What's been a funny moment in your practice lately? I bet those moments happen more than you think. Comment below!

Abby is looking forward to returning to a preschool caseload next year. Those little ones are always cracking her up!

May 12, 2015

No-Prep Speech Therapy Activities

quick & minimal-prep activities for the busy SLP

Tis the season - for high stakes standardized testing! My district has spent the past five weeks completing state assessments followed by MAP testing. (Too much testing! But that's a whole different post...) Now, with the end of the school year quickly approaching, we're looking at special activities, field trips, music programs, awards banquets, and class events. What does this mean for me? Reduced time with students, modified schedules, proctoring tests, and trying to fit in make-up therapy sessions. Time is limited. What's an SLP to do?

Here are my top 10 favorite go-to activities when prep time is short and I still want to make the most of time with my students. The majority of these things are always ready and I can just grab-and-go.

For PreK-2nd grade:
1. Magnet Wands/Dot Pages - easy to complete while practicing any therapy goal; dot pages can turn into colorful works of art for students to take home
Recommendation: Chipper Chat

2. Flash Cards: not just for drill - play a matching game, hide cards around the room for students to find, students keep the cards if they say their target correctly and SLP keeps the cards if they don't, etc.

3. iPad Apps - kids will willingly do the same activity on the iPad that they refused to do with flash cards five minutes ago
Recommendations: Toca Boca, Lego Junior Create & Cruise, My PlayHome

4. Marble Maze - great fun for following directions, reviewing basic concepts, and building language skills

5. Board Games - who doesn't love adding in a little competition to therapy?!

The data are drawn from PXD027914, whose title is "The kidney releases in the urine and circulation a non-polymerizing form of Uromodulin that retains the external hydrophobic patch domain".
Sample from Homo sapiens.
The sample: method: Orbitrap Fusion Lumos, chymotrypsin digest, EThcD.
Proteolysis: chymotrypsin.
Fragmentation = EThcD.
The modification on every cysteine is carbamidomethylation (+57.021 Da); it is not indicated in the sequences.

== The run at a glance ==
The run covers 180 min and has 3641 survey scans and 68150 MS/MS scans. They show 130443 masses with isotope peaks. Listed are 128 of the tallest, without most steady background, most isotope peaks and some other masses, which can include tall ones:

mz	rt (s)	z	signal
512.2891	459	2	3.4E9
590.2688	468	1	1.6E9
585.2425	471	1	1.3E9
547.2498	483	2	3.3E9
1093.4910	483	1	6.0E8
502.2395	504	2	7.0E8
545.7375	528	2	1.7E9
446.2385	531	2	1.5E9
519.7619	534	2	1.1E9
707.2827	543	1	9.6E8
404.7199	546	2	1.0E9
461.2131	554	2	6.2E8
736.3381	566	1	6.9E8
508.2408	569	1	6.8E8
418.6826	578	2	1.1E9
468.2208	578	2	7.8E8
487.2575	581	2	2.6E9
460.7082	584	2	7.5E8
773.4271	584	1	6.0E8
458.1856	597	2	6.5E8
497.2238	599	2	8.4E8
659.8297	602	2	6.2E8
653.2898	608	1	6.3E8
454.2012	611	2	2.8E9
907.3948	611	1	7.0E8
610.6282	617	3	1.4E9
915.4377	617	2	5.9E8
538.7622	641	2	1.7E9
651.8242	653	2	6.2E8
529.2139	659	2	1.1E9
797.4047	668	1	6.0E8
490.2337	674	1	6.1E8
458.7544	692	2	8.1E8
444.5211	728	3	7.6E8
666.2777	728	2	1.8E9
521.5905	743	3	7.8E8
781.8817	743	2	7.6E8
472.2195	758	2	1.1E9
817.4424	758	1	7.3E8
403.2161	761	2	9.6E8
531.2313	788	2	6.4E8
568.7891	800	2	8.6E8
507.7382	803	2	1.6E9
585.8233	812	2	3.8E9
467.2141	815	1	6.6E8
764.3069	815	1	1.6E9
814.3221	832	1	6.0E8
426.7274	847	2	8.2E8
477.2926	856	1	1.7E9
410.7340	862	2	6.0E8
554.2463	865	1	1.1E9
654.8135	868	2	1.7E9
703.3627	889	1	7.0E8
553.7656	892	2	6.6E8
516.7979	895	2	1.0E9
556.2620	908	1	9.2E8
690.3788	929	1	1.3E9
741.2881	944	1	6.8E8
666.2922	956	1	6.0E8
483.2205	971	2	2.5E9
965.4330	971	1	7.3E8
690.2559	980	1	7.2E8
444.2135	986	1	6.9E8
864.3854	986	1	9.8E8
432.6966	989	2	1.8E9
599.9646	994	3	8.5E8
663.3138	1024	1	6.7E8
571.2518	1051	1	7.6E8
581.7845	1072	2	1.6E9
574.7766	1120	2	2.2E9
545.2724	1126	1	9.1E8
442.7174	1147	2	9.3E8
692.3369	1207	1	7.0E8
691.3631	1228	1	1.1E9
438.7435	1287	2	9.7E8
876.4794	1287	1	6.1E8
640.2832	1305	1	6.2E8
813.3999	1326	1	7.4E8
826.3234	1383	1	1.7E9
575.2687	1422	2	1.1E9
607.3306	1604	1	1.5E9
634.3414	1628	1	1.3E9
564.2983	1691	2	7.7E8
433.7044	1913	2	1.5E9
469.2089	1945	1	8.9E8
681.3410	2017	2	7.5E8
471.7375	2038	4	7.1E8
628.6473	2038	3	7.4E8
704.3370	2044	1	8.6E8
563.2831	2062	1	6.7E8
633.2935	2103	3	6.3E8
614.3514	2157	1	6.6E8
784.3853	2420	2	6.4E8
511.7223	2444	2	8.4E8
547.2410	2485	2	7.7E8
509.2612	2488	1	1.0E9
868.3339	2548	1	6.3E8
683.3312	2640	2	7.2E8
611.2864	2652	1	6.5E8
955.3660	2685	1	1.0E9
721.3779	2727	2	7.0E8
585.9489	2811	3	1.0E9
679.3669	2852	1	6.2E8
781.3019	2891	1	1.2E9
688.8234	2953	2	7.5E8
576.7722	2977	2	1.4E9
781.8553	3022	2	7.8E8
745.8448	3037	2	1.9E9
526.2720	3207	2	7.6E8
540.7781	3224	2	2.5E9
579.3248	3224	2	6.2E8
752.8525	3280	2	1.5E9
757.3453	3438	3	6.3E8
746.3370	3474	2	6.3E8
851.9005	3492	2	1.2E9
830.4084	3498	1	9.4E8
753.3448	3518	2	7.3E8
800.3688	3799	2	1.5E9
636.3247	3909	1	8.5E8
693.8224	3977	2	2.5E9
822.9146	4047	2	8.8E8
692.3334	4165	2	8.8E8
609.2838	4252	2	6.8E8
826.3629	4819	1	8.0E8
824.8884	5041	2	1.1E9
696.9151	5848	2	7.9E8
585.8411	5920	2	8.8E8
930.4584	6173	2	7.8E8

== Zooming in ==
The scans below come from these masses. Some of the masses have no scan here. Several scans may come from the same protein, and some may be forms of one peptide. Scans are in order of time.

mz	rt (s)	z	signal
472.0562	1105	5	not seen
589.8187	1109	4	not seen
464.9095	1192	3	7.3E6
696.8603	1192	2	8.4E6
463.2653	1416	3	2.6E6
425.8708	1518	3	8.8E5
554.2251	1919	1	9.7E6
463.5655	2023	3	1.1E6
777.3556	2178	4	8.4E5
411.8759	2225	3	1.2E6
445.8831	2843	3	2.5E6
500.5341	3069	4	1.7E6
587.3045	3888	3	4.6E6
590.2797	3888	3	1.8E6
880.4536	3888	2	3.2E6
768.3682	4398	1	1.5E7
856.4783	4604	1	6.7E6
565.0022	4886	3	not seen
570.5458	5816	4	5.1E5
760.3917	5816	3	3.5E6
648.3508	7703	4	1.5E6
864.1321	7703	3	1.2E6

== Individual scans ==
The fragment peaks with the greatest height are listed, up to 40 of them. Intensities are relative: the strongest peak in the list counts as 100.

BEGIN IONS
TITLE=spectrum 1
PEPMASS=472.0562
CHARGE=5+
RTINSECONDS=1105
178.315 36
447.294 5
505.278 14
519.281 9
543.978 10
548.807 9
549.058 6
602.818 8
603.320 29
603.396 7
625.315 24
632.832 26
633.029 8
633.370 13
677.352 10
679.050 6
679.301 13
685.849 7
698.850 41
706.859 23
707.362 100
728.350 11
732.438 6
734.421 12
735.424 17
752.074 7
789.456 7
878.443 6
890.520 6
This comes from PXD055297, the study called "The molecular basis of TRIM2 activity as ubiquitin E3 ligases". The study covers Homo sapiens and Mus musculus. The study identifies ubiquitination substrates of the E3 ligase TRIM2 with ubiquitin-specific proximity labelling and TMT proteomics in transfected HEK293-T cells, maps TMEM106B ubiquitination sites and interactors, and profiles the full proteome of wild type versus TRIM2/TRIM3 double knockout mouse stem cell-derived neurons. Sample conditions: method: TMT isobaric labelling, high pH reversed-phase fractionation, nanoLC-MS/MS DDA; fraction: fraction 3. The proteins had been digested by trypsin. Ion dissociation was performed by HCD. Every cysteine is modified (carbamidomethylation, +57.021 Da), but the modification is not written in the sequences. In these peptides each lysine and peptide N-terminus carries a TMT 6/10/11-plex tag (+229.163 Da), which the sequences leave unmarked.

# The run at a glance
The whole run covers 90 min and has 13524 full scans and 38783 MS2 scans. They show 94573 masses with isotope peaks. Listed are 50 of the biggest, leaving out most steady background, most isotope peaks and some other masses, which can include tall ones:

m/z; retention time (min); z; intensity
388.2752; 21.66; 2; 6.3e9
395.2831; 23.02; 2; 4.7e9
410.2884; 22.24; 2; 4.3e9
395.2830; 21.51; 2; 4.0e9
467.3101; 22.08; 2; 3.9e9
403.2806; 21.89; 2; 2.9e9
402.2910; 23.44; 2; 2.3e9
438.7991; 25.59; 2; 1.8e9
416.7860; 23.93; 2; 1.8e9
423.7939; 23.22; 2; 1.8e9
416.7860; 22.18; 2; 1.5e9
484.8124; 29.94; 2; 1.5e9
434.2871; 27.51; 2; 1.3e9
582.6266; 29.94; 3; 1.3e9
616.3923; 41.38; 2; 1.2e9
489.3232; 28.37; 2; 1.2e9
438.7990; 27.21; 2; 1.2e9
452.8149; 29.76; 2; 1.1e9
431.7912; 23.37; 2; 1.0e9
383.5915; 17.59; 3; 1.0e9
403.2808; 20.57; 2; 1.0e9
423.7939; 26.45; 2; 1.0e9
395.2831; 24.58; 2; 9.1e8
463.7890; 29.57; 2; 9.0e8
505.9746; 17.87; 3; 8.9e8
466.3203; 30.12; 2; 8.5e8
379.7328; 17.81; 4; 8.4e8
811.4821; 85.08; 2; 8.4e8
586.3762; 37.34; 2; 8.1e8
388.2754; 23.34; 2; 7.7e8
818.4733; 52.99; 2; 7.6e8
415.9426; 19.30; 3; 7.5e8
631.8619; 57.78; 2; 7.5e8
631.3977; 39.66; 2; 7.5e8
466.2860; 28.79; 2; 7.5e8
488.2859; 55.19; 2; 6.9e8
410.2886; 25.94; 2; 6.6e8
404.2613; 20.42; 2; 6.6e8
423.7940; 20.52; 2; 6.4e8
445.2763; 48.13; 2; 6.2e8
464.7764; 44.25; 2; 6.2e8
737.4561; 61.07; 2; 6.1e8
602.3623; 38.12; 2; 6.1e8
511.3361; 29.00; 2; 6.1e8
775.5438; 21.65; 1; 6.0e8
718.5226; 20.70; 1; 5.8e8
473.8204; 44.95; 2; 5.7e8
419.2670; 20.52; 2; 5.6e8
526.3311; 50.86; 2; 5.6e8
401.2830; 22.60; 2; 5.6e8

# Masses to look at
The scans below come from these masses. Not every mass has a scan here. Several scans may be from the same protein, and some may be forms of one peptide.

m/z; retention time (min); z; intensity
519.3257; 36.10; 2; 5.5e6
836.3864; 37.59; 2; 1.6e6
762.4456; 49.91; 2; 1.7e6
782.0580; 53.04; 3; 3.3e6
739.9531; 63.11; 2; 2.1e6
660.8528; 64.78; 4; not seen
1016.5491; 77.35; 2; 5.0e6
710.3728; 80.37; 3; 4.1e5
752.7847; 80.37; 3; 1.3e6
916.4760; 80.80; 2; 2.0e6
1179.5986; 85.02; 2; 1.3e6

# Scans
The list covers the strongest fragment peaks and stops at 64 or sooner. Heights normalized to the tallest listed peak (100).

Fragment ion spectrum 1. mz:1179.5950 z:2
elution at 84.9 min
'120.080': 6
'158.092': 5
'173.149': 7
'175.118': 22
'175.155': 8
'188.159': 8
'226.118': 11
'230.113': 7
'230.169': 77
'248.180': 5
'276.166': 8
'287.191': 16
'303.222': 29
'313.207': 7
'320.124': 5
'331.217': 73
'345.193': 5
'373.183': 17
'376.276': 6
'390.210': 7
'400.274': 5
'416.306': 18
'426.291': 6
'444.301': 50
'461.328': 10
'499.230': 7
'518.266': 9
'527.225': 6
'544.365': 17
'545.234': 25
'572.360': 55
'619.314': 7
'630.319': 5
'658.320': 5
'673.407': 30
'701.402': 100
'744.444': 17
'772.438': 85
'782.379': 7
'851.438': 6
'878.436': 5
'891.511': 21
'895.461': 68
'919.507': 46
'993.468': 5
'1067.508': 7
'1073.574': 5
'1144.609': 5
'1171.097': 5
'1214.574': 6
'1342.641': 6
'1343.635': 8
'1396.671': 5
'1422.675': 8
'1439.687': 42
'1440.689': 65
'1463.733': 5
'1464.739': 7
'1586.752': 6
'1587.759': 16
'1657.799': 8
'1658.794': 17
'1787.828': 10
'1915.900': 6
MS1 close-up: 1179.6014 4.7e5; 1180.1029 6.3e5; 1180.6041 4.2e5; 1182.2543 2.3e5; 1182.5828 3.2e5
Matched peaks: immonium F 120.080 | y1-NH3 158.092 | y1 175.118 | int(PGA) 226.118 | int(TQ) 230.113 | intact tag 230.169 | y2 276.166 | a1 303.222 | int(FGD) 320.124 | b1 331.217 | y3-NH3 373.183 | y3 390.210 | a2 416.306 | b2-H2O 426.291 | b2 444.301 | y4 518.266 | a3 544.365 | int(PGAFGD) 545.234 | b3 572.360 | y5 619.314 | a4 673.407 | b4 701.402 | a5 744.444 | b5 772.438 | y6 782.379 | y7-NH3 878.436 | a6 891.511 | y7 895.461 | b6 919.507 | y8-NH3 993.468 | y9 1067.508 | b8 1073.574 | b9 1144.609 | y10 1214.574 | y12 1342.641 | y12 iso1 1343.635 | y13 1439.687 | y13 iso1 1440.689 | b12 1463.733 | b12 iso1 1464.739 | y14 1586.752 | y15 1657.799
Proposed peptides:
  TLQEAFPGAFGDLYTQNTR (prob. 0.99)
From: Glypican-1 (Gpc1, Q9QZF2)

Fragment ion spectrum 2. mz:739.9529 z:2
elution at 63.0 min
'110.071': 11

Recommendations: Candy Land, Cariboo, Pop the Pig

6. Garbage Pails - pick one up at the dollar store; it's so satisfying for students to "throw away" cards or objects they have completed

7. Speech/Language Path - walk down the path and collect articulation targets, or story elements, or build sentences as you go

8. Picture Books - so many options available and you can always incorporate speech and language goals
Recommendation: wordless picture books; use book companions

9. Bubbles - they are my secret trick to get shy preschoolers to interact with me
Recommendation: buy Billion Bubbles solution - it lives up to its name!

10. Building Blocks - fun for all ages and you can target almost any speech/language goal

For 3rd-8th grade:
1. Magnet Wands/Dot Pages - these provide numerous practice opportunities and it's just so satisfying to use the magnet and collect all those colorful chips
Recommendations: free 100 challenges by Peachie Speechie

2. Barrier Games - so many language opportunities here; also great for carryover of articulation skills

3. QR Codes - students adore scanning those magical pixelated boxes
Recommendations: QR inference cards; SpeechBook from Speech Bubble SLP

4. Dry Erase Board: students love drawing on these. Draw Venn diagrams for compare/contrast activities, create word webs with vocabulary words

5. Hangman - you can easily incorporate academic vocabulary terms or spelling words

6. Board Games - serve as an excellent tool to make mundane therapy activities more fun
Recommendations: Jenga, Don't Spill the Beans, Connect 4, Guess Who, Apples to Apples Jr.

7. Write on the Table - use dry erase markers or paint pens; easy way to "keep points" for any activity. Students are blown away that they get to draw on the table!

8. iPad Apps - apps are super motivating, and with structure and guidance they really do serve as helpful therapy tools.
Recommendations: Bluster, Story Wheel, Classify It!, World's Worst Pet, Phonics Studio

9. Interactive Websites - because anything involving technology can't possibly be work, right? ;)
Recommendations: Make Beliefs Comix, Scholastic Story Starters, Newsela, Readworks

10. YouTube - pair with graphic organizers to discuss story elements, sequence events, make inferences/predictions, etc.
Recommendations: Simon's Cat videos; Speech Tube from Speech Room News

What are your go-to no prep activities when you're short on time? Any recommendations for high school grades?